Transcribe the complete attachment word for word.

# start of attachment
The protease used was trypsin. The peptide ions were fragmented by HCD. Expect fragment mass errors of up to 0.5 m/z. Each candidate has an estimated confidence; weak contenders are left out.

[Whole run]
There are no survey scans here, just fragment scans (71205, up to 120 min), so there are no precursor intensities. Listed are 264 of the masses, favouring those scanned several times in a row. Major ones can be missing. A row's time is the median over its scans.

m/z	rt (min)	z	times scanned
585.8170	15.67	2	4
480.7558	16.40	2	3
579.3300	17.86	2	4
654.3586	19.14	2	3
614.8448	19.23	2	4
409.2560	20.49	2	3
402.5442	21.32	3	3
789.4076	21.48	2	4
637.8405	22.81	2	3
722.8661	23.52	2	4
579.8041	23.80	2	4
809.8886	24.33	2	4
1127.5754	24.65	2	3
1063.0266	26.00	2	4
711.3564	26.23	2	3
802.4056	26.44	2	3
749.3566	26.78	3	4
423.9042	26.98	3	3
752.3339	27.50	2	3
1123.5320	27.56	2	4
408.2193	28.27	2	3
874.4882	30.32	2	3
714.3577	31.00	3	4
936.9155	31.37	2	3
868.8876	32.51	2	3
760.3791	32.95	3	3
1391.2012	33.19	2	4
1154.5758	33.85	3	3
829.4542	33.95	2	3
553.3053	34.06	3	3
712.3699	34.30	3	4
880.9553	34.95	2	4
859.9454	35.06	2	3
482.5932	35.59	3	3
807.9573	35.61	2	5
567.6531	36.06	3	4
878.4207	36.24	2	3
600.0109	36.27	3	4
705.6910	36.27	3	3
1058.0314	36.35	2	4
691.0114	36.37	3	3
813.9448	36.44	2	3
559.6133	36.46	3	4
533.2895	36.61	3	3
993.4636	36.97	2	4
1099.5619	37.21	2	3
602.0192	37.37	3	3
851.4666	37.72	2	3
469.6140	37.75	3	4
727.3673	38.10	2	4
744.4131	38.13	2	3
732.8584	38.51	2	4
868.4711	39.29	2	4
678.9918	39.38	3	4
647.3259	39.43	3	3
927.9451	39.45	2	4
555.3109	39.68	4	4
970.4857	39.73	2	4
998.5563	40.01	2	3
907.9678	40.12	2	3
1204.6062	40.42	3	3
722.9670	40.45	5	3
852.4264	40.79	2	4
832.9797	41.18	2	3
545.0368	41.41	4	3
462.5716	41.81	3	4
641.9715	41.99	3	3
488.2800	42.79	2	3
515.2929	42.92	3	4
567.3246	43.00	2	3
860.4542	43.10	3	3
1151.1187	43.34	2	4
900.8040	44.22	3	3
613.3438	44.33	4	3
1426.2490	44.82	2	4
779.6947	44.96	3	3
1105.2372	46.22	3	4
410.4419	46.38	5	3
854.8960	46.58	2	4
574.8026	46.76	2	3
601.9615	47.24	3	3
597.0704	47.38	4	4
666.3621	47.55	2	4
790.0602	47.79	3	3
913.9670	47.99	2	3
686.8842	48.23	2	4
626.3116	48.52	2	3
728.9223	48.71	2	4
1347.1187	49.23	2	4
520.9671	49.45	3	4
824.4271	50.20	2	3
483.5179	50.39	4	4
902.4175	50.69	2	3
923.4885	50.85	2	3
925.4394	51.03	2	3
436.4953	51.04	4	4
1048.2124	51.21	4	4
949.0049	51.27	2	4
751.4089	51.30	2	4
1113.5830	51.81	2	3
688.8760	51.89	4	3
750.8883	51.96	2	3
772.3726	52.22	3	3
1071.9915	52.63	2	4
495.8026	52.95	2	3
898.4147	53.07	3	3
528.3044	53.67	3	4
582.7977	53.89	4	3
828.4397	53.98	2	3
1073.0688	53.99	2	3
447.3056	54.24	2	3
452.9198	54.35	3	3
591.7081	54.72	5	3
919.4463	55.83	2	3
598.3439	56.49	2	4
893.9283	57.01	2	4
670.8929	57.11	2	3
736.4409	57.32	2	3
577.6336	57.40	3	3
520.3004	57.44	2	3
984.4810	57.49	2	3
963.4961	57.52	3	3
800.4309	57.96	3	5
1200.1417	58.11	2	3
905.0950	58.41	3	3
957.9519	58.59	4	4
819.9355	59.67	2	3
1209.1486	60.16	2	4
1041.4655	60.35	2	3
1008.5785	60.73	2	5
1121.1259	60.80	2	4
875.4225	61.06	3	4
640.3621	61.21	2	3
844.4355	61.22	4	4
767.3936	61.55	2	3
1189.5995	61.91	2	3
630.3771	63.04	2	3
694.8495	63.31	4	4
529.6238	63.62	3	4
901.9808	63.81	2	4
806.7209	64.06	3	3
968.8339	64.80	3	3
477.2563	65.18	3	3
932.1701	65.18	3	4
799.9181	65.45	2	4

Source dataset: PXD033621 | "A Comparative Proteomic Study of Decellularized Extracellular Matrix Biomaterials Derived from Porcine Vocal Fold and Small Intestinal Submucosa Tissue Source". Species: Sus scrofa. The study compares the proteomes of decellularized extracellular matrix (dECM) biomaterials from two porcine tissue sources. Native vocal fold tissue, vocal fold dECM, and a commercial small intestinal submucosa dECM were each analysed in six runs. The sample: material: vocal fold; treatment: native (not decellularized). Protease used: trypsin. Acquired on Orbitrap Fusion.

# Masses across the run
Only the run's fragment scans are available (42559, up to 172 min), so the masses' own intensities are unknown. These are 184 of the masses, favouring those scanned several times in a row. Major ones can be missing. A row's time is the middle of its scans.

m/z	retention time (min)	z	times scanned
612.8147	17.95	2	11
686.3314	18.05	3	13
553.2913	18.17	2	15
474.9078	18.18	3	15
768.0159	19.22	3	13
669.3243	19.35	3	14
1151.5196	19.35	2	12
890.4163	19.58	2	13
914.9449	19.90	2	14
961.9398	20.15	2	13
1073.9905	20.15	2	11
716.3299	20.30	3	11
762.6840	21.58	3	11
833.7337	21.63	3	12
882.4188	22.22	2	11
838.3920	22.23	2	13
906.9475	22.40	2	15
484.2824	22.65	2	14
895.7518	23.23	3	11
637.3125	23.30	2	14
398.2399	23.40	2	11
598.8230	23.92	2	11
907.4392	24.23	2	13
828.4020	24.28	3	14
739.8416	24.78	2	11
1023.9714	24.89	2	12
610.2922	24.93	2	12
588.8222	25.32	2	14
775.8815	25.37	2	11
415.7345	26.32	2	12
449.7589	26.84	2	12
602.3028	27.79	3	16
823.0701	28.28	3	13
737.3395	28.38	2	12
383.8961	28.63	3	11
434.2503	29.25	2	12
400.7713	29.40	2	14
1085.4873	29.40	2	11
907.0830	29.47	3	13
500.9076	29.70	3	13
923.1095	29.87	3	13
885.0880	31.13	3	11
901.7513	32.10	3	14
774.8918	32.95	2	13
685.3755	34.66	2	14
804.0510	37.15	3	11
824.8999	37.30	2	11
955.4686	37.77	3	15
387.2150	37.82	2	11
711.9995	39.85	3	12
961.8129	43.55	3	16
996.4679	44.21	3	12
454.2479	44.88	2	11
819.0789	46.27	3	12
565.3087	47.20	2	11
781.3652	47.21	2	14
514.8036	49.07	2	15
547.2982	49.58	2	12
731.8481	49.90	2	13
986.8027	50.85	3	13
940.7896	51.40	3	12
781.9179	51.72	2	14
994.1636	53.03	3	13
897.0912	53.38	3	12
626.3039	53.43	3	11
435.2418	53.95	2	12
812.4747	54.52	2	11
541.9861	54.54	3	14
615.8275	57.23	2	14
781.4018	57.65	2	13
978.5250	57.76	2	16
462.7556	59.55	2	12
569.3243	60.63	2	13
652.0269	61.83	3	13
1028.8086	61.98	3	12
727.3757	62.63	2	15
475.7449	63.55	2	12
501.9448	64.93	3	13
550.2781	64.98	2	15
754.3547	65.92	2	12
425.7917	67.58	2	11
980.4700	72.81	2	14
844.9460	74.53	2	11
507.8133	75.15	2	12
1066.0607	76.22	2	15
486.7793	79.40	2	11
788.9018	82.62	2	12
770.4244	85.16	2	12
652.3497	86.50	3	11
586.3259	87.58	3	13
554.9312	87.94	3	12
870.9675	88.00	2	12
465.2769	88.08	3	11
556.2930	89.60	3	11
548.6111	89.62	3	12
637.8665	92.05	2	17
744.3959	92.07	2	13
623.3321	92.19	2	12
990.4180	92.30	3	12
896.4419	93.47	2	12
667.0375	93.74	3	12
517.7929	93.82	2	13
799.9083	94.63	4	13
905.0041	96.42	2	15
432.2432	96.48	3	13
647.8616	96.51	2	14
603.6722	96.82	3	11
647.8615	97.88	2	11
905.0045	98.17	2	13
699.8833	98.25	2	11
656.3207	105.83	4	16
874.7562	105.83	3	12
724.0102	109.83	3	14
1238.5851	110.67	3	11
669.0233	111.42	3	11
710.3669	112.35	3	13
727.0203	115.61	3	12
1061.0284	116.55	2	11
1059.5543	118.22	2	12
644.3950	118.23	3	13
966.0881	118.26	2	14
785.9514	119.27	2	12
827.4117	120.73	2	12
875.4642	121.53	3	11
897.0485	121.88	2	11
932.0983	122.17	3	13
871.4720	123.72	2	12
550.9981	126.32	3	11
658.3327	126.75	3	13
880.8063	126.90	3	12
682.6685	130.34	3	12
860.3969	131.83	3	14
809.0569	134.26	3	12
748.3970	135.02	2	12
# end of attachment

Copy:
The protease used was trypsin. The peptide ions were fragmented by HCD. Expect fragment mass errors of up to 0.5 m/z. Each candidate has an estimated confidence; weak contenders are left out.

[Whole run]
There are no survey scans here, just fragment scans (71205, up to 120 min), so there are no precursor intensities. Listed are 264 of the masses, favouring those scanned several times in a row. Major ones can be missing. A row's time is the median over its scans.

m/z	rt (min)	z	times scanned
585.8170	15.67	2	4
480.7558	16.40	2	3
579.3300	17.86	2	4
654.3586	19.14	2	3
614.8448	19.23	2	4
409.2560	20.49	2	3
402.5442	21.32	3	3
789.4076	21.48	2	4
637.8405	22.81	2	3
722.8661	23.52	2	4
579.8041	23.80	2	4
809.8886	24.33	2	4
1127.5754	24.65	2	3
1063.0266	26.00	2	4
711.3564	26.23	2	3
802.4056	26.44	2	3
749.3566	26.78	3	4
423.9042	26.98	3	3
752.3339	27.50	2	3
1123.5320	27.56	2	4
408.2193	28.27	2	3
874.4882	30.32	2	3
714.3577	31.00	3	4
936.9155	31.37	2	3
868.8876	32.51	2	3
760.3791	32.95	3	3
1391.2012	33.19	2	4
1154.5758	33.85	3	3
829.4542	33.95	2	3
553.3053	34.06	3	3
712.3699	34.30	3	4
880.9553	34.95	2	4
859.9454	35.06	2	3
482.5932	35.59	3	3
807.9573	35.61	2	5
567.6531	36.06	3	4
878.4207	36.24	2	3
600.0109	36.27	3	4
705.6910	36.27	3	3
1058.0314	36.35	2	4
691.0114	36.37	3	3
813.9448	36.44	2	3
559.6133	36.46	3	4
533.2895	36.61	3	3
993.4636	36.97	2	4
1099.5619	37.21	2	3
602.0192	37.37	3	3
851.4666	37.72	2	3
469.6140	37.75	3	4
727.3673	38.10	2	4
744.4131	38.13	2	3
732.8584	38.51	2	4
868.4711	39.29	2	4
678.9918	39.38	3	4
647.3259	39.43	3	3
927.9451	39.45	2	4
555.3109	39.68	4	4
970.4857	39.73	2	4
998.5563	40.01	2	3
907.9678	40.12	2	3
1204.6062	40.42	3	3
722.9670	40.45	5	3
852.4264	40.79	2	4
832.9797	41.18	2	3
545.0368	41.41	4	3
462.5716	41.81	3	4
641.9715	41.99	3	3
488.2800	42.79	2	3
515.2929	42.92	3	4
567.3246	43.00	2	3
860.4542	43.10	3	3
1151.1187	43.34	2	4
900.8040	44.22	3	3
613.3438	44.33	4	3
1426.2490	44.82	2	4
779.6947	44.96	3	3
1105.2372	46.22	3	4
410.4419	46.38	5	3
854.8960	46.58	2	4
574.8026	46.76	2	3
601.9615	47.24	3	3
597.0704	47.38	4	4
666.3621	47.55	2	4
790.0602	47.79	3	3
913.9670	47.99	2	3
686.8842	48.23	2	4
626.3116	48.52	2	3
728.9223	48.71	2	4
1347.1187	49.23	2	4
520.9671	49.45	3	4
824.4271	50.20	2	3
483.5179	50.39	4	4
902.4175	50.69	2	3
923.4885	50.85	2	3
925.4394	51.03	2	3
436.4953	51.04	4	4
1048.2124	51.21	4	4
949.0049	51.27	2	4
751.4089	51.30	2	4
1113.5830	51.81	2	3
688.8760	51.89	4	3
750.8883	51.96	2	3
772.3726	52.22	3	3
1071.9915	52.63	2	4
495.8026	52.95	2	3
898.4147	53.07	3	3
528.3044	53.67	3	4
582.7977	53.89	4	3
828.4397	53.98	2	3
1073.0688	53.99	2	3
447.3056	54.24	2	3
452.9198	54.35	3	3
591.7081	54.72	5	3
919.4463	55.83	2	3
598.3439	56.49	2	4
893.9283	57.01	2	4
670.8929	57.11	2	3
736.4409	57.32	2	3
577.6336	57.40	3	3
520.3004	57.44	2	3
984.4810	57.49	2	3
963.4961	57.52	3	3
800.4309	57.96	3	5
1200.1417	58.11	2	3
905.0950	58.41	3	3
957.9519	58.59	4	4
819.9355	59.67	2	3
1209.1486	60.16	2	4
1041.4655	60.35	2	3
1008.5785	60.73	2	5
1121.1259	60.80	2	4
875.4225	61.06	3	4
640.3621	61.21	2	3
844.4355	61.22	4	4
767.3936	61.55	2	3
1189.5995	61.91	2	3
630.3771	63.04	2	3
694.8495	63.31	4	4
529.6238	63.62	3	4
901.9808	63.81	2	4
806.7209	64.06	3	3
968.8339	64.80	3	3
477.2563	65.18	3	3
932.1701	65.18	3	4
799.9181	65.45	2	4

Source dataset: PXD033621 | "A Comparative Proteomic Study of Decellularized Extracellular Matrix Biomaterials Derived from Porcine Vocal Fold and Small Intestinal Submucosa Tissue Source". Species: Sus scrofa. The study compares the proteomes of decellularized extracellular matrix (dECM) biomaterials from two porcine tissue sources. Native vocal fold tissue, vocal fold dECM, and a commercial small intestinal submucosa dECM were each analysed in six runs. The sample: material: vocal fold; treatment: native (not decellularized). Protease used: trypsin. Acquired on Orbitrap Fusion.

# Masses across the run
Only the run's fragment scans are available (42559, up to 172 min), so the masses' own intensities are unknown. These are 184 of the masses, favouring those scanned several times in a row. Major ones can be missing. A row's time is the middle of its scans.

m/z	retention time (min)	z	times scanned
612.8147	17.95	2	11
686.3314	18.05	3	13
553.2913	18.17	2	15
474.9078	18.18	3	15
768.0159	19.22	3	13
669.3243	19.35	3	14
1151.5196	19.35	2	12
890.4163	19.58	2	13
914.9449	19.90	2	14
961.9398	20.15	2	13
1073.9905	20.15	2	11
716.3299	20.30	3	11
762.6840	21.58	3	11
833.7337	21.63	3	12
882.4188	22.22	2	11
838.3920	22.23	2	13
906.9475	22.40	2	15
484.2824	22.65	2	14
895.7518	23.23	3	11
637.3125	23.30	2	14
398.2399	23.40	2	11
598.8230	23.92	2	11
907.4392	24.23	2	13
828.4020	24.28	3	14
739.8416	24.78	2	11
1023.9714	24.89	2	12
610.2922	24.93	2	12
588.8222	25.32	2	14
775.8815	25.37	2	11
415.7345	26.32	2	12
449.7589	26.84	2	12
602.3028	27.79	3	16
823.0701	28.28	3	13
737.3395	28.38	2	12
383.8961	28.63	3	11
434.2503	29.25	2	12
400.7713	29.40	2	14
1085.4873	29.40	2	11
907.0830	29.47	3	13
500.9076	29.70	3	13
923.1095	29.87	3	13
885.0880	31.13	3	11
901.7513	32.10	3	14
774.8918	32.95	2	13
685.3755	34.66	2	14
804.0510	37.15	3	11
824.8999	37.30	2	11
955.4686	37.77	3	15
387.2150	37.82	2	11
711.9995	39.85	3	12
961.8129	43.55	3	16
996.4679	44.21	3	12
454.2479	44.88	2	11
819.0789	46.27	3	12
565.3087	47.20	2	11
781.3652	47.21	2	14
514.8036	49.07	2	15
547.2982	49.58	2	12
731.8481	49.90	2	13
986.8027	50.85	3	13
940.7896	51.40	3	12
781.9179	51.72	2	14
994.1636	53.03	3	13
897.0912	53.38	3	12
626.3039	53.43	3	11
435.2418	53.95	2	12
812.4747	54.52	2	11
541.9861	54.54	3	14
615.8275	57.23	2	14
781.4018	57.65	2	13
978.5250	57.76	2	16
462.7556	59.55	2	12
569.3243	60.63	2	13
652.0269	61.83	3	13
1028.8086	61.98	3	12
727.3757	62.63	2	15
475.7449	63.55	2	12
501.9448	64.93	3	13
550.2781	64.98	2	15
754.3547	65.92	2	12
425.7917	67.58	2	11
980.4700	72.81	2	14
844.9460	74.53	2	11
507.8133	75.15	2	12
1066.0607	76.22	2	15
486.7793	79.40	2	11
788.9018	82.62	2	12
770.4244	85.16	2	12
652.3497	86.50	3	11
586.3259	87.58	3	13
554.9312	87.94	3	12
870.9675	88.00	2	12
465.2769	88.08	3	11
556.2930	89.60	3	11
548.6111	89.62	3	12
637.8665	92.05	2	17
744.3959	92.07	2	13
623.3321	92.19	2	12
990.4180	92.30	3	12
896.4419	93.47	2	12
667.0375	93.74	3	12
517.7929	93.82	2	13
799.9083	94.63	4	13
905.0041	96.42	2	15
432.2432	96.48	3	13
647.8616	96.51	2	14
603.6722	96.82	3	11
647.8615	97.88	2	11
905.0045	98.17	2	13
699.8833	98.25	2	11
656.3207	105.83	4	16
874.7562	105.83	3	12
724.0102	109.83	3	14
1238.5851	110.67	3	11
669.0233	111.42	3	11
710.3669	112.35	3	13
727.0203	115.61	3	12
1061.0284	116.55	2	11
1059.5543	118.22	2	12
644.3950	118.23	3	13
966.0881	118.26	2	14
785.9514	119.27	2	12
827.4117	120.73	2	12
875.4642	121.53	3	11
897.0485	121.88	2	11
932.0983	122.17	3	13
871.4720	123.72	2	12
550.9981	126.32	3	11
658.3327	126.75	3	13
880.8063	126.90	3	12
682.6685	130.34	3	12
860.3969	131.83	3	14
809.0569	134.26	3	12
748.3970	135.02	2	12